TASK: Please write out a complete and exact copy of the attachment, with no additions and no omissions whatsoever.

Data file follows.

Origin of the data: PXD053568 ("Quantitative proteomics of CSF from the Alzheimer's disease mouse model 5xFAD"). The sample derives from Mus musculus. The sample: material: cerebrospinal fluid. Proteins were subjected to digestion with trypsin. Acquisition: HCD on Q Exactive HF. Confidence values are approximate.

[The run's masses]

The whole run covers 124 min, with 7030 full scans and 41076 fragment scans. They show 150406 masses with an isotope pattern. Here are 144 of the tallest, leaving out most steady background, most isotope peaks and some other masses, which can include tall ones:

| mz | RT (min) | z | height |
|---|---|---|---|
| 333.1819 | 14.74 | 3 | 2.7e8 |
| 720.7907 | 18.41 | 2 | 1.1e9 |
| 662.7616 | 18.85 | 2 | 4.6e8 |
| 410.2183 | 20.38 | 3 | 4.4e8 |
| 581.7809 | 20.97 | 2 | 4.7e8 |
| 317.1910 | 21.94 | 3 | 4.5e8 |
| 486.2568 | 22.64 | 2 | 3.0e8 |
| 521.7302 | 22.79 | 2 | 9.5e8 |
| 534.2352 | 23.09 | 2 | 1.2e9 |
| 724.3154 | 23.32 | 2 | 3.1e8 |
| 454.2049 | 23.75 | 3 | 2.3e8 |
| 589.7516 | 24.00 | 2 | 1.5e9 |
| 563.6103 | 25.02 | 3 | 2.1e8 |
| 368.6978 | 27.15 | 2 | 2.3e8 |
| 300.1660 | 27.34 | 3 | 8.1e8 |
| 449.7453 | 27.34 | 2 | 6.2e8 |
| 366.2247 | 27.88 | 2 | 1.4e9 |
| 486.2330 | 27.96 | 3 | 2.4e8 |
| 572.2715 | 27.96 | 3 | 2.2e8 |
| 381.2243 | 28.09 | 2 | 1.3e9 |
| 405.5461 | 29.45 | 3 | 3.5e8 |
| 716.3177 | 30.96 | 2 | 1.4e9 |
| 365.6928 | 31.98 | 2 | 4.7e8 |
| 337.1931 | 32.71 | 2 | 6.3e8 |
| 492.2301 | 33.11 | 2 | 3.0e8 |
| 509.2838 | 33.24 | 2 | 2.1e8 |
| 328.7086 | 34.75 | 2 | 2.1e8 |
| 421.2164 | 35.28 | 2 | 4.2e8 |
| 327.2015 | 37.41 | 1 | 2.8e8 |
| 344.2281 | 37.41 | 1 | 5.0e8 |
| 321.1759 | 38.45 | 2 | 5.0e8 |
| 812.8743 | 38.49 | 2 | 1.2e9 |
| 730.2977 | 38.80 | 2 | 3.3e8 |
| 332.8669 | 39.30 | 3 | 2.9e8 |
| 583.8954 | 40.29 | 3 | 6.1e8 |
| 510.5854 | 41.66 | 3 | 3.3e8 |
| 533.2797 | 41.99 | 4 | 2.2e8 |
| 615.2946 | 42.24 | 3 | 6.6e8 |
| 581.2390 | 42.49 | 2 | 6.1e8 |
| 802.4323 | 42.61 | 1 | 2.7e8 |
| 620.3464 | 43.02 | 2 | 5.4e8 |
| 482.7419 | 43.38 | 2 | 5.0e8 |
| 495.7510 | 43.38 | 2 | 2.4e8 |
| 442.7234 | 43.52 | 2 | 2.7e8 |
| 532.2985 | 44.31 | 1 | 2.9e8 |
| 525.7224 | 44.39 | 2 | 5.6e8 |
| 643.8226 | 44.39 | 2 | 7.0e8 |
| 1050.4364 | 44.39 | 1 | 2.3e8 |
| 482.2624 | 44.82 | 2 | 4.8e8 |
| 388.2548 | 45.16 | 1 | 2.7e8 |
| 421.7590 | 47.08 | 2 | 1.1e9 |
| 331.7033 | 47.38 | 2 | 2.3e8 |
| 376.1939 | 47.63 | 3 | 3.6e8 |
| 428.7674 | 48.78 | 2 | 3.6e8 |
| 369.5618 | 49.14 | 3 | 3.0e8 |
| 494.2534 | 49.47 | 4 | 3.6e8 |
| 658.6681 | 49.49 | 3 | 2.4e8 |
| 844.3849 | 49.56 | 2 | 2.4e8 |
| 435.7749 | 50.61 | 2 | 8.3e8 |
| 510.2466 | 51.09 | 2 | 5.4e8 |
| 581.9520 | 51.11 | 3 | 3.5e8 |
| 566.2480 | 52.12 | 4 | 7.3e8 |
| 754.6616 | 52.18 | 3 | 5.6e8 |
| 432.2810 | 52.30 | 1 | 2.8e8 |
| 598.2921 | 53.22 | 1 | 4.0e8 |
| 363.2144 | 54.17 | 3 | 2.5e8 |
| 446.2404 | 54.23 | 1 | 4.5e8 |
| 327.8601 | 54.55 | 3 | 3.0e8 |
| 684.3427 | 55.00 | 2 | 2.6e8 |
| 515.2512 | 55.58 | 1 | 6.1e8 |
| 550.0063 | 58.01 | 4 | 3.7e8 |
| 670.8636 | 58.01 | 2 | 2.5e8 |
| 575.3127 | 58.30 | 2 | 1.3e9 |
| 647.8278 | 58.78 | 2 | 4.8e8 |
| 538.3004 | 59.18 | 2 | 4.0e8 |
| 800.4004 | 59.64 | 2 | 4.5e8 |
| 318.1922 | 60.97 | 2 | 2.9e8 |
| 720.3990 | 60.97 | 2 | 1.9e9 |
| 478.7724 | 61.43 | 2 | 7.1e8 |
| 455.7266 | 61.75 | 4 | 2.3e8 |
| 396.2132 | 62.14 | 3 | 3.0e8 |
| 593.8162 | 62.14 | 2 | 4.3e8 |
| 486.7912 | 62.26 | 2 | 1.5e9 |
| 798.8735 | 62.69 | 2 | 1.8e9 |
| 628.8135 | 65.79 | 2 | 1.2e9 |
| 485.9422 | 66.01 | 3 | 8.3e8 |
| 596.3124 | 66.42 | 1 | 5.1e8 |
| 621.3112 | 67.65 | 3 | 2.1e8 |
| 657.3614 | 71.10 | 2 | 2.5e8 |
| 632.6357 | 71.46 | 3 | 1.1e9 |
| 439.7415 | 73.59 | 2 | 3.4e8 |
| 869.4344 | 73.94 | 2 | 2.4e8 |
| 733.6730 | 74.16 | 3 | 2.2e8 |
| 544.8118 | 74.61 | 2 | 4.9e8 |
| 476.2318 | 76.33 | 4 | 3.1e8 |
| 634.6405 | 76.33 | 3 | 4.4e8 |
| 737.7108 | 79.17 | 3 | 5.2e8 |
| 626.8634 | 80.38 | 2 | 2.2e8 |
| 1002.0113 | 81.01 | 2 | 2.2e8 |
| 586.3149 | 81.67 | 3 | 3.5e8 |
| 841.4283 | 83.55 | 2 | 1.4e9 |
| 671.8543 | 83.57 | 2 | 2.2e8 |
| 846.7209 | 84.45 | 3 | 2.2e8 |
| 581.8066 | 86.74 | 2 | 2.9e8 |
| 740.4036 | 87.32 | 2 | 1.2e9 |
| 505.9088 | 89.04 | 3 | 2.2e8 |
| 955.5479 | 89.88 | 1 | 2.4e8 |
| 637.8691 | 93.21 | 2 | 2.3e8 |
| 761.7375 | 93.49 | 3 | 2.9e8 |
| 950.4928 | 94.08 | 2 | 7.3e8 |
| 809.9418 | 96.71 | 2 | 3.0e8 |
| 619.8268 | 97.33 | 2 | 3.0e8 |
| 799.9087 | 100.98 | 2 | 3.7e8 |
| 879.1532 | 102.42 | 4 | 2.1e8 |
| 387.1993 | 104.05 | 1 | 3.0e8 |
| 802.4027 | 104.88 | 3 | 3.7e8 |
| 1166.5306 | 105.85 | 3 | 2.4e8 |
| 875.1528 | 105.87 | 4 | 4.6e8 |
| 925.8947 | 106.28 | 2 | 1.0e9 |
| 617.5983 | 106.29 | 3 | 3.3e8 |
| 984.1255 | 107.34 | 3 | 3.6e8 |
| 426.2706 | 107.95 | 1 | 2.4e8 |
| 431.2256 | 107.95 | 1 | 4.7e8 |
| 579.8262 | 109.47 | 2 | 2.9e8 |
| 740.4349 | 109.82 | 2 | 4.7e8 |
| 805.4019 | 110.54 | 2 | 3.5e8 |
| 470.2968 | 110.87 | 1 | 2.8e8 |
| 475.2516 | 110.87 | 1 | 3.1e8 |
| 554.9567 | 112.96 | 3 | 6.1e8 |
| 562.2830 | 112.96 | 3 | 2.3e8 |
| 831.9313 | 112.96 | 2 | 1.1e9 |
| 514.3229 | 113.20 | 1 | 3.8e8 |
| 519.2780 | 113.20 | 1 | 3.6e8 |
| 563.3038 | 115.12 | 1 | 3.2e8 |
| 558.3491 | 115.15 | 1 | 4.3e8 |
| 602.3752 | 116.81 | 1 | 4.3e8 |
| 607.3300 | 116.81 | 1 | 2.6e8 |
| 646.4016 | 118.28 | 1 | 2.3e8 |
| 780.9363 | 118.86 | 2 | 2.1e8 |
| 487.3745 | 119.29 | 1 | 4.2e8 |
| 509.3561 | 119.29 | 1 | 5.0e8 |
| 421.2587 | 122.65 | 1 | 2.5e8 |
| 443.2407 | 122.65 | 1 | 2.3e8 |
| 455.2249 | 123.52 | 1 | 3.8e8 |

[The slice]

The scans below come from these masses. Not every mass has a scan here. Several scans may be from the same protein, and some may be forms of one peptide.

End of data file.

Origin of the data: PXD053568 ("Quantitative proteomics of CSF from the Alzheimer's disease mouse model 5xFAD"). The sample derives from Mus musculus. The sample: material: cerebrospinal fluid. Proteins were subjected to digestion with trypsin. Acquisition: HCD on Q Exactive HF. Confidence values are approximate.

[The run's masses]

The whole run covers 124 min, with 7030 full scans and 41076 fragment scans. They show 150406 masses with an isotope pattern. Here are 144 of the tallest, leaving out most steady background, most isotope peaks and some other masses, which can include tall ones:

| mz | RT (min) | z | height |
|---|---|---|---|
| 333.1819 | 14.74 | 3 | 2.7e8 |
| 720.7907 | 18.41 | 2 | 1.1e9 |
| 662.7616 | 18.85 | 2 | 4.6e8 |
| 410.2183 | 20.38 | 3 | 4.4e8 |
| 581.7809 | 20.97 | 2 | 4.7e8 |
| 317.1910 | 21.94 | 3 | 4.5e8 |
| 486.2568 | 22.64 | 2 | 3.0e8 |
| 521.7302 | 22.79 | 2 | 9.5e8 |
| 534.2352 | 23.09 | 2 | 1.2e9 |
| 724.3154 | 23.32 | 2 | 3.1e8 |
| 454.2049 | 23.75 | 3 | 2.3e8 |
| 589.7516 | 24.00 | 2 | 1.5e9 |
| 563.6103 | 25.02 | 3 | 2.1e8 |
| 368.6978 | 27.15 | 2 | 2.3e8 |
| 300.1660 | 27.34 | 3 | 8.1e8 |
| 449.7453 | 27.34 | 2 | 6.2e8 |
| 366.2247 | 27.88 | 2 | 1.4e9 |
| 486.2330 | 27.96 | 3 | 2.4e8 |
| 572.2715 | 27.96 | 3 | 2.2e8 |
| 381.2243 | 28.09 | 2 | 1.3e9 |
| 405.5461 | 29.45 | 3 | 3.5e8 |
| 716.3177 | 30.96 | 2 | 1.4e9 |
| 365.6928 | 31.98 | 2 | 4.7e8 |
| 337.1931 | 32.71 | 2 | 6.3e8 |
| 492.2301 | 33.11 | 2 | 3.0e8 |
| 509.2838 | 33.24 | 2 | 2.1e8 |
| 328.7086 | 34.75 | 2 | 2.1e8 |
| 421.2164 | 35.28 | 2 | 4.2e8 |
| 327.2015 | 37.41 | 1 | 2.8e8 |
| 344.2281 | 37.41 | 1 | 5.0e8 |
| 321.1759 | 38.45 | 2 | 5.0e8 |
| 812.8743 | 38.49 | 2 | 1.2e9 |
| 730.2977 | 38.80 | 2 | 3.3e8 |
| 332.8669 | 39.30 | 3 | 2.9e8 |
| 583.8954 | 40.29 | 3 | 6.1e8 |
| 510.5854 | 41.66 | 3 | 3.3e8 |
| 533.2797 | 41.99 | 4 | 2.2e8 |
| 615.2946 | 42.24 | 3 | 6.6e8 |
| 581.2390 | 42.49 | 2 | 6.1e8 |
| 802.4323 | 42.61 | 1 | 2.7e8 |
| 620.3464 | 43.02 | 2 | 5.4e8 |
| 482.7419 | 43.38 | 2 | 5.0e8 |
| 495.7510 | 43.38 | 2 | 2.4e8 |
| 442.7234 | 43.52 | 2 | 2.7e8 |
| 532.2985 | 44.31 | 1 | 2.9e8 |
| 525.7224 | 44.39 | 2 | 5.6e8 |
| 643.8226 | 44.39 | 2 | 7.0e8 |
| 1050.4364 | 44.39 | 1 | 2.3e8 |
| 482.2624 | 44.82 | 2 | 4.8e8 |
| 388.2548 | 45.16 | 1 | 2.7e8 |
| 421.7590 | 47.08 | 2 | 1.1e9 |
| 331.7033 | 47.38 | 2 | 2.3e8 |
| 376.1939 | 47.63 | 3 | 3.6e8 |
| 428.7674 | 48.78 | 2 | 3.6e8 |
| 369.5618 | 49.14 | 3 | 3.0e8 |
| 494.2534 | 49.47 | 4 | 3.6e8 |
| 658.6681 | 49.49 | 3 | 2.4e8 |
| 844.3849 | 49.56 | 2 | 2.4e8 |
| 435.7749 | 50.61 | 2 | 8.3e8 |
| 510.2466 | 51.09 | 2 | 5.4e8 |
| 581.9520 | 51.11 | 3 | 3.5e8 |
| 566.2480 | 52.12 | 4 | 7.3e8 |
| 754.6616 | 52.18 | 3 | 5.6e8 |
| 432.2810 | 52.30 | 1 | 2.8e8 |
| 598.2921 | 53.22 | 1 | 4.0e8 |
| 363.2144 | 54.17 | 3 | 2.5e8 |
| 446.2404 | 54.23 | 1 | 4.5e8 |
| 327.8601 | 54.55 | 3 | 3.0e8 |
| 684.3427 | 55.00 | 2 | 2.6e8 |
| 515.2512 | 55.58 | 1 | 6.1e8 |
| 550.0063 | 58.01 | 4 | 3.7e8 |
| 670.8636 | 58.01 | 2 | 2.5e8 |
| 575.3127 | 58.30 | 2 | 1.3e9 |
| 647.8278 | 58.78 | 2 | 4.8e8 |
| 538.3004 | 59.18 | 2 | 4.0e8 |
| 800.4004 | 59.64 | 2 | 4.5e8 |
| 318.1922 | 60.97 | 2 | 2.9e8 |
| 720.3990 | 60.97 | 2 | 1.9e9 |
| 478.7724 | 61.43 | 2 | 7.1e8 |
| 455.7266 | 61.75 | 4 | 2.3e8 |
| 396.2132 | 62.14 | 3 | 3.0e8 |
| 593.8162 | 62.14 | 2 | 4.3e8 |
| 486.7912 | 62.26 | 2 | 1.5e9 |
| 798.8735 | 62.69 | 2 | 1.8e9 |
| 628.8135 | 65.79 | 2 | 1.2e9 |
| 485.9422 | 66.01 | 3 | 8.3e8 |
| 596.3124 | 66.42 | 1 | 5.1e8 |
| 621.3112 | 67.65 | 3 | 2.1e8 |
| 657.3614 | 71.10 | 2 | 2.5e8 |
| 632.6357 | 71.46 | 3 | 1.1e9 |
| 439.7415 | 73.59 | 2 | 3.4e8 |
| 869.4344 | 73.94 | 2 | 2.4e8 |
| 733.6730 | 74.16 | 3 | 2.2e8 |
| 544.8118 | 74.61 | 2 | 4.9e8 |
| 476.2318 | 76.33 | 4 | 3.1e8 |
| 634.6405 | 76.33 | 3 | 4.4e8 |
| 737.7108 | 79.17 | 3 | 5.2e8 |
| 626.8634 | 80.38 | 2 | 2.2e8 |
| 1002.0113 | 81.01 | 2 | 2.2e8 |
| 586.3149 | 81.67 | 3 | 3.5e8 |
| 841.4283 | 83.55 | 2 | 1.4e9 |
| 671.8543 | 83.57 | 2 | 2.2e8 |
| 846.7209 | 84.45 | 3 | 2.2e8 |
| 581.8066 | 86.74 | 2 | 2.9e8 |
| 740.4036 | 87.32 | 2 | 1.2e9 |
| 505.9088 | 89.04 | 3 | 2.2e8 |
| 955.5479 | 89.88 | 1 | 2.4e8 |
| 637.8691 | 93.21 | 2 | 2.3e8 |
| 761.7375 | 93.49 | 3 | 2.9e8 |
| 950.4928 | 94.08 | 2 | 7.3e8 |
| 809.9418 | 96.71 | 2 | 3.0e8 |
| 619.8268 | 97.33 | 2 | 3.0e8 |
| 799.9087 | 100.98 | 2 | 3.7e8 |
| 879.1532 | 102.42 | 4 | 2.1e8 |
| 387.1993 | 104.05 | 1 | 3.0e8 |
| 802.4027 | 104.88 | 3 | 3.7e8 |
| 1166.5306 | 105.85 | 3 | 2.4e8 |
| 875.1528 | 105.87 | 4 | 4.6e8 |
| 925.8947 | 106.28 | 2 | 1.0e9 |
| 617.5983 | 106.29 | 3 | 3.3e8 |
| 984.1255 | 107.34 | 3 | 3.6e8 |
| 426.2706 | 107.95 | 1 | 2.4e8 |
| 431.2256 | 107.95 | 1 | 4.7e8 |
| 579.8262 | 109.47 | 2 | 2.9e8 |
| 740.4349 | 109.82 | 2 | 4.7e8 |
| 805.4019 | 110.54 | 2 | 3.5e8 |
| 470.2968 | 110.87 | 1 | 2.8e8 |
| 475.2516 | 110.87 | 1 | 3.1e8 |
| 554.9567 | 112.96 | 3 | 6.1e8 |
| 562.2830 | 112.96 | 3 | 2.3e8 |
| 831.9313 | 112.96 | 2 | 1.1e9 |
| 514.3229 | 113.20 | 1 | 3.8e8 |
| 519.2780 | 113.20 | 1 | 3.6e8 |
| 563.3038 | 115.12 | 1 | 3.2e8 |
| 558.3491 | 115.15 | 1 | 4.3e8 |
| 602.3752 | 116.81 | 1 | 4.3e8 |
| 607.3300 | 116.81 | 1 | 2.6e8 |
| 646.4016 | 118.28 | 1 | 2.3e8 |
| 780.9363 | 118.86 | 2 | 2.1e8 |
| 487.3745 | 119.29 | 1 | 4.2e8 |
| 509.3561 | 119.29 | 1 | 5.0e8 |
| 421.2587 | 122.65 | 1 | 2.5e8 |
| 443.2407 | 122.65 | 1 | 2.3e8 |
| 455.2249 | 123.52 | 1 | 3.8e8 |

[The slice]

The scans below come from these masses. Not every mass has a scan here. Several scans may be from the same protein, and some may be forms of one peptide.